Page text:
- A coalition of powerful lawmakers, investigators, regulators, and influential banking and corporate transparency groups are lobbying to get a sweeping piece of legislation that would reform, refine and retool the country’s financial crime compliance defenses tacked on to a quickly encroaching defense spending bill.
- These groups are pinning their hopes on the passage of S. Amendment 2198, the Anti-Money Laundering Act (AMLA) of 2020, to be added to the National Defense Authorization Act (NDAA) of 2021, with some reports expecting passage as soon as this week.
- The AMLA, at more than 200 pages, is not light reading. It is dense, didactic and has provisions informed by other pieces of legislation to break open beneficial ownership bastions, including HR2513, the Corporate Transparency Act, which passed the House, and S2563, the ILLICIT Cash Act, which stagnated in the Senate, and much more.
- In all, the AMLA touches on nearly every area of fighting financial crime, including many core AML program duties, in some cases opening the door to innovation and better information sharing, including previously impervious ownership structures, but also raising the potential penalty exposure for failures – by individuals and institutions, particularly serial violators.
- “If enacted, it would be the biggest revision to the U.S. AML/CFT regime since the USA PATRIOT Act of 2001,” said one of the compliance sector’s top minds.
The plethora of provisions in the Anti-Money Laundering Act of 2020, being pushed as an amendment to the quickly encroaching National Defense Authorization Act of 2021 would significantly strengthen the country’s counter-crime compliance defenses, known by many as the Bank Secrecy Act, the basics of which are discussed in the above video.
By Brian Monroe
July 1, 2020
Lawmakers, federal investigative agencies and regulators, and a host of powerful banking and corporate transparency groups are lobbying to get a sweeping piece of legislation that would reform, refine and retool the country’s financial crime compliance defenses tacked on to a quickly encroaching defense spending bill.
Bi-partisan lawmakers, including the Senate Banking Committee’s top Republican and top Democrat, are pushing for the passage of S. Amendment 2198, the Anti-Money Laundering Act (AMLA) of 2020, to be added to the National Defense Authorization Act (NDAA) of 2021, with some reports expecting passage as soon as this week. To read the full AMLA, click here.
The AMLA, a mammoth tome at 214 pages, has provisions informed by other pieces of legislation to break open beneficial ownership bastions, including HR2513, the Corporate Transparency Act, which passed the House, and S2563, the ILLICIT Cash Act, which stagnated in the Senate, and much more.
In all, the AMLA touches on nearly every area of fighting financial crime, including many core AML program duties, in some cases opening the door to innovation and better information sharing, including previously impervious ownership structures, but also raising the potential penalty exposure for failures – by individuals and institutions, particularly serial violators.
“If enacted, it would be the biggest revision to the U.S. AML/CFT regime since the USA PATRIOT Act of 2001,” said Jim Richards, the former head of AML at Wells Fargo. To read his full review, click here.
What many consider the centerpiece of the AMLA is a provision to direct the U.S. Treasury’s Financial Crimes Enforcement Network (FinCEN), the country’s financial intelligence unit and arbiter of AML rules, to create and maintain a secure beneficial ownership registry of legal entities.
Even in expansive, expensive package of AML reforms, gaps remain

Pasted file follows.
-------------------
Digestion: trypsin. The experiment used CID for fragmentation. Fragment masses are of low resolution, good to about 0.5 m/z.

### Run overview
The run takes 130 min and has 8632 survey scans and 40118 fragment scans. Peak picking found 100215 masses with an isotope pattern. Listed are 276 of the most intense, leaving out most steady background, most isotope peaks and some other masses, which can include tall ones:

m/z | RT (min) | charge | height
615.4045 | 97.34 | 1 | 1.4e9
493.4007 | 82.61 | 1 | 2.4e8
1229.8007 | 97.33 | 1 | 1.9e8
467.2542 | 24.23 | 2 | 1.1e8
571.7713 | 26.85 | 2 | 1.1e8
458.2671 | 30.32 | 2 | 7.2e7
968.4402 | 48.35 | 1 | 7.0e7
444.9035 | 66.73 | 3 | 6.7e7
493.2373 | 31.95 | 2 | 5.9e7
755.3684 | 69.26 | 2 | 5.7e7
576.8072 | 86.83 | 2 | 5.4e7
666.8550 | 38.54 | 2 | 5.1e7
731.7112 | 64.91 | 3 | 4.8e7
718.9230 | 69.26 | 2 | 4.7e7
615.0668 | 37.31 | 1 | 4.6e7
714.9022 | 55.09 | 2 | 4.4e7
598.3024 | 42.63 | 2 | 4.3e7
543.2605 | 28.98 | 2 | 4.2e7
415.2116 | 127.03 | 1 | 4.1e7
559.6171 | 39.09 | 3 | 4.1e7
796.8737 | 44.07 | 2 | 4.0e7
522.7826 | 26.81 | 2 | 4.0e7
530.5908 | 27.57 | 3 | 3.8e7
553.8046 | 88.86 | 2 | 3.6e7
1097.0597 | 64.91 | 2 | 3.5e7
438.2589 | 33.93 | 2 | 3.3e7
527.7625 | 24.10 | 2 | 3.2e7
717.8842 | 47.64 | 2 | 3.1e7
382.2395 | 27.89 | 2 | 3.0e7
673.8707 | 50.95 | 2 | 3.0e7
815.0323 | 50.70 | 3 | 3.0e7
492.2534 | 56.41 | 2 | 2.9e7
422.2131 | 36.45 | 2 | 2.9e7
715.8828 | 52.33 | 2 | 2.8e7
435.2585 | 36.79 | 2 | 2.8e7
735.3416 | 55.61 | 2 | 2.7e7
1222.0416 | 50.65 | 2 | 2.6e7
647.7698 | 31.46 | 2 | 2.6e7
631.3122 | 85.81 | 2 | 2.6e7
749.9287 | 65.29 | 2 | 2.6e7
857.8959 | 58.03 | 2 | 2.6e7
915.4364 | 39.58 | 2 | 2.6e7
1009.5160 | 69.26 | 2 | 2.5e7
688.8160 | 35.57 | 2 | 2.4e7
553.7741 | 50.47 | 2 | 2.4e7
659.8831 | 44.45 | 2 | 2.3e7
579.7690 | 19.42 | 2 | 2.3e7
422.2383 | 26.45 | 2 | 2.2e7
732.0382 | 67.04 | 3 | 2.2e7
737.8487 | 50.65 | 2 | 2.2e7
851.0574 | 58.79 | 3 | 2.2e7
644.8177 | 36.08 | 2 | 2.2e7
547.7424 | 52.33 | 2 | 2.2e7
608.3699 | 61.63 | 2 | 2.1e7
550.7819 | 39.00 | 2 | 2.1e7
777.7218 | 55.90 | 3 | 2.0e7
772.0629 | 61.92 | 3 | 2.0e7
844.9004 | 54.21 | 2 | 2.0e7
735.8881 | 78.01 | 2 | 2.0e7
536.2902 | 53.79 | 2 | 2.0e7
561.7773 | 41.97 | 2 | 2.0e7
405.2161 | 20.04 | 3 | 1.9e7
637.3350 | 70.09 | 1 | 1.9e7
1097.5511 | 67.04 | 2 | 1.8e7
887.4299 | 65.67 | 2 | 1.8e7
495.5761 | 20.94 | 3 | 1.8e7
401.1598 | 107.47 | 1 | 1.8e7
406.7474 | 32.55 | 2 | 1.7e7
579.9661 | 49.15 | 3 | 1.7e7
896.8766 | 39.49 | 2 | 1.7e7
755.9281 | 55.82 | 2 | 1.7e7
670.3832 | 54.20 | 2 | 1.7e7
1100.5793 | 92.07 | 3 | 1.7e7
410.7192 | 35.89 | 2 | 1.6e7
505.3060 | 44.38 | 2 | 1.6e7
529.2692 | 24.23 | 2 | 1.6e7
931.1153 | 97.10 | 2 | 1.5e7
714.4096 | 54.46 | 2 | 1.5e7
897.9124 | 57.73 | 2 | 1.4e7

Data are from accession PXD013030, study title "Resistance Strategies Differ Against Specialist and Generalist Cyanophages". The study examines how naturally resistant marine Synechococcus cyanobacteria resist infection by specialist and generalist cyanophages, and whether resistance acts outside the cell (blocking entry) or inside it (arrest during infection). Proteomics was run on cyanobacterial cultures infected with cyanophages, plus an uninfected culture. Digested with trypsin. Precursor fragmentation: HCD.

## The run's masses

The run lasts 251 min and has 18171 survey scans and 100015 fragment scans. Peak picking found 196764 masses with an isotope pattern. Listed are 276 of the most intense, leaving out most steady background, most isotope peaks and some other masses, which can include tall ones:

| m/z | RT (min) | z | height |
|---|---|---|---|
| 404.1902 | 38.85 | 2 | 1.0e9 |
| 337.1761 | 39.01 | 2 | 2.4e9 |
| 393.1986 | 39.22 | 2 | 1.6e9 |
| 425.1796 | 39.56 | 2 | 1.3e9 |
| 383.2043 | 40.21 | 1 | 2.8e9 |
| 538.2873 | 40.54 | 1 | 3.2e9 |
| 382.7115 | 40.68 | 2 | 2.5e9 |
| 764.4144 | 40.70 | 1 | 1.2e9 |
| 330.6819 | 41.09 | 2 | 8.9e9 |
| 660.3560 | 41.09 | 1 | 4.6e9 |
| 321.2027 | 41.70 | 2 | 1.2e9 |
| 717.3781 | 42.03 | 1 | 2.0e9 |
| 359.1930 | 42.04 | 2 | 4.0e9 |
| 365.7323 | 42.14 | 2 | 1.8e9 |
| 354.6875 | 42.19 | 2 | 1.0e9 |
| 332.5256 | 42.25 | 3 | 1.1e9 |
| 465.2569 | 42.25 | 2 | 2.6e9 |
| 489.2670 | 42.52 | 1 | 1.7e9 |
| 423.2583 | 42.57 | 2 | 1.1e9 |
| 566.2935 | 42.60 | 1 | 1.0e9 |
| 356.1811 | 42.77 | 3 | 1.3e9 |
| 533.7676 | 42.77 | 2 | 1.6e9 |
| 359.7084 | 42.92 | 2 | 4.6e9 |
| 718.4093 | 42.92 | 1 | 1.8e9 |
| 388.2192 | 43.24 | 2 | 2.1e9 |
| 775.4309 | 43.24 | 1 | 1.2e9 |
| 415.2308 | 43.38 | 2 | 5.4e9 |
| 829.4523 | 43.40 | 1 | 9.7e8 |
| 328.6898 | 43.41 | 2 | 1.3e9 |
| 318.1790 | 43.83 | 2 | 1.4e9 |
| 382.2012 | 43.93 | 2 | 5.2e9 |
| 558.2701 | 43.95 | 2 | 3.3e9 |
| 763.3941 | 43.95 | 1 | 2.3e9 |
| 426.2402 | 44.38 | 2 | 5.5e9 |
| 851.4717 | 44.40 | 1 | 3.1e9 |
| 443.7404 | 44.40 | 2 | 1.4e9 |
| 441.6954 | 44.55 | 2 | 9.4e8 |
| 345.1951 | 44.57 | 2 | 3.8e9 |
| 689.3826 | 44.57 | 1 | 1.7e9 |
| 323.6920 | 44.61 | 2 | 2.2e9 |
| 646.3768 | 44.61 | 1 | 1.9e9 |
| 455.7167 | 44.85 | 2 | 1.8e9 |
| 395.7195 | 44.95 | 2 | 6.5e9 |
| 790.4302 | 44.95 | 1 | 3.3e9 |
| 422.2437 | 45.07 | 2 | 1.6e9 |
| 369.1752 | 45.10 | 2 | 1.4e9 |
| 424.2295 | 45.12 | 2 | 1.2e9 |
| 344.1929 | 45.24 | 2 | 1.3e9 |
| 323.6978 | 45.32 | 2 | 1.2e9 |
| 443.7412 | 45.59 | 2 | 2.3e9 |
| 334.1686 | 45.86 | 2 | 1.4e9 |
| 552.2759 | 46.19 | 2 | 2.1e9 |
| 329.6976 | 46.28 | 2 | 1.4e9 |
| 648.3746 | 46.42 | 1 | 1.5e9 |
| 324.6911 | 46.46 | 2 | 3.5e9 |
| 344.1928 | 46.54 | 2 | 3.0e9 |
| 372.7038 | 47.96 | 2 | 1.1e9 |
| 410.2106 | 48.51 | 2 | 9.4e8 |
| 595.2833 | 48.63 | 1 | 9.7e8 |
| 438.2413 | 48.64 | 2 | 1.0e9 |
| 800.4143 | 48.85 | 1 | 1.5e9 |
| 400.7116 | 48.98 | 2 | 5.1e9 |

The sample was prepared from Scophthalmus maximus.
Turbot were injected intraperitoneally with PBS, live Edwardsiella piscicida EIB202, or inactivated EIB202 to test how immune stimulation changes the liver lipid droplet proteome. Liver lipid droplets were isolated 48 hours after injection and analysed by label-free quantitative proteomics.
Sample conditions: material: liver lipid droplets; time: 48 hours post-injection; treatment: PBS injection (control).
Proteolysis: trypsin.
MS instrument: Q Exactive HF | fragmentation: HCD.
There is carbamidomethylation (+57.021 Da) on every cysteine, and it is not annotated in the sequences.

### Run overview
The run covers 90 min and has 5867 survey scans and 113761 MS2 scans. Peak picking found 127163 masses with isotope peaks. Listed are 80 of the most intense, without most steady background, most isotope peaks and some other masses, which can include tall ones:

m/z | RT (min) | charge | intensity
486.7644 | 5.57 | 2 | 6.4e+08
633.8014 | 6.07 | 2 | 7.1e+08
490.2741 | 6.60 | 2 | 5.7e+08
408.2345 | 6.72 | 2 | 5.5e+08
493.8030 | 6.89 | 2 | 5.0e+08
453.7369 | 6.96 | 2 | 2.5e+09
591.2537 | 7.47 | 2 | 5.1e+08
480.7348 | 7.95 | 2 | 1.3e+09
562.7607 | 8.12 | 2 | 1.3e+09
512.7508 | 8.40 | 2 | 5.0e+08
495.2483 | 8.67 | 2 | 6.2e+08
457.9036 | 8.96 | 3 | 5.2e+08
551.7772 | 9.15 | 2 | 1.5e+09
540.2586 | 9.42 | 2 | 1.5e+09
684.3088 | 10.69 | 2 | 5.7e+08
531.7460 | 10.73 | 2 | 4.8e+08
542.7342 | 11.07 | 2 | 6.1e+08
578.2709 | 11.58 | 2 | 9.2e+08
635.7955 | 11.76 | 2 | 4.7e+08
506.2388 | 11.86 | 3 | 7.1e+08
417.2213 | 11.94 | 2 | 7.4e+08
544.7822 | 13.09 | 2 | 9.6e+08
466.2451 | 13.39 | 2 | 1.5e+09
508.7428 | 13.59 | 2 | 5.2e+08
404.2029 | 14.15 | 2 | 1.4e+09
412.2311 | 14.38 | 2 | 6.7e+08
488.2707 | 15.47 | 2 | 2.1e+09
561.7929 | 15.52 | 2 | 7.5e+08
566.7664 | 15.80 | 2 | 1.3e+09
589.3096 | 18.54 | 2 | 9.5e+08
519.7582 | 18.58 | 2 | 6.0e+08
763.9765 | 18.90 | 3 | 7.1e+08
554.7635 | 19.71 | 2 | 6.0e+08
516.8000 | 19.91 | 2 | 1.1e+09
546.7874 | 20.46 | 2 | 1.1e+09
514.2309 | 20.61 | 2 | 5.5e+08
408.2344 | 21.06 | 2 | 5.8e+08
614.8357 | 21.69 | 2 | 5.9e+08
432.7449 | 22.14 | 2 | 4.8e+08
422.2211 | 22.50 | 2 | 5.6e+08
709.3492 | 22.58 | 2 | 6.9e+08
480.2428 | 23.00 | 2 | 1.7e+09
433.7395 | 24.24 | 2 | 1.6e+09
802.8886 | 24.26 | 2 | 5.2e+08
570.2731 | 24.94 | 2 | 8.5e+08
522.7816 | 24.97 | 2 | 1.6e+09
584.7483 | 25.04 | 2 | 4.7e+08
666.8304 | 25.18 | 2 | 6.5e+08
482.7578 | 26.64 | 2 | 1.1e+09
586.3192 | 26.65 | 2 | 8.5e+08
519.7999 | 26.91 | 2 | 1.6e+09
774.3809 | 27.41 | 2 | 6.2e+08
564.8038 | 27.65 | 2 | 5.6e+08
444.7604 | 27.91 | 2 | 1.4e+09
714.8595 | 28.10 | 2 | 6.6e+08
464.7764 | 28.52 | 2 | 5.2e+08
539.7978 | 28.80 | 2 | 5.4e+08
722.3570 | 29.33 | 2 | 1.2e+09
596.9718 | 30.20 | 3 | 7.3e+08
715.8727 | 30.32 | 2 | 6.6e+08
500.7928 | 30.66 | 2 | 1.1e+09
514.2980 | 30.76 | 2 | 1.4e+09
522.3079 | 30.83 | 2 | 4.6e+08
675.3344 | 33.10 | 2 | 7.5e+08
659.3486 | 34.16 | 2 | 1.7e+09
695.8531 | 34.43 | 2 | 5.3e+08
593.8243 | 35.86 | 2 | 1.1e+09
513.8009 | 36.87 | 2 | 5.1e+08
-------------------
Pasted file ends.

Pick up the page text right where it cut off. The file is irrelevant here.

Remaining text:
Even while the amendment addresses many of the longstanding gaps in the country’s counter-crime framework, it is still remiss in many glaring areas highlighted repeatedly by global evaluation bodies, like the Paris-based Financial Action Task Force (FATF).
The AMLA, in its current incarnation, has clear bruises from the political horse-trading behind the scenes and, while strong in some areas, including beneficial ownership and better public-private and technology partnerships, is weak in areas like gatekeepers, such as more forcefully adding attorneys, real estate agents and accountants to AML rules.
In tandem, the AMLA only touches tangentially on a perennially ill-addressed challenge: trade-based money laundering (TBML).
The amendment only mentions TBML in passing, in a call for more data analysis – not a surprise as congress would be hesitant to install any new barriers to global trade with a world still gripped by an economic downturn at the hands of the COVID-19 pandemic.
An imperfect, but ‘balanced’ bill on crime, compliance, transparency?
“The bill strikes the right balance between imposing minimal requirements on small businesses and providing critical information to law enforcement and financial institutions,” according to a coalition of groups, including the American Bankers Association (ABA), the financial services sector’s top lobbying body.
“In addition, if enacted prior to the COVID outbreak, the bill could have assisted financial institution efforts to serve new customers under the Small Business Administration’s Paycheck Protection Program,” itself a core component of the multi-trillion dollar CARES Act, which allow bank loans to be morphed into grants if small businesses could keep or rehire employees.
In a letter to Senate Armed Services Committee leaders this weekend, ABA joined six other financial trade organizations, from credit unions to consumer banking heavyweights, calling for the inclusion of the AMLA into the NDAA.
The amendment includes “critical provisions for law enforcement investigations into organized transnational criminal operations, human trafficking, terrorism financing and other unlawful activity,” according to the ABA.
The AMLA also has broad bipartisan support by key Congressional powerbrokers as sponsors, including Senators Mike Crapo (R-ID), Sherrod Brown (D-OH), Tom Cotton (R-AR), Mark Warner (D-VA), Mike Rounds (R-SD), Doug Jones (D-AL), Jerry Moran (R-KS), Bob Menendez (D-NJ) and John Kennedy (R-LA).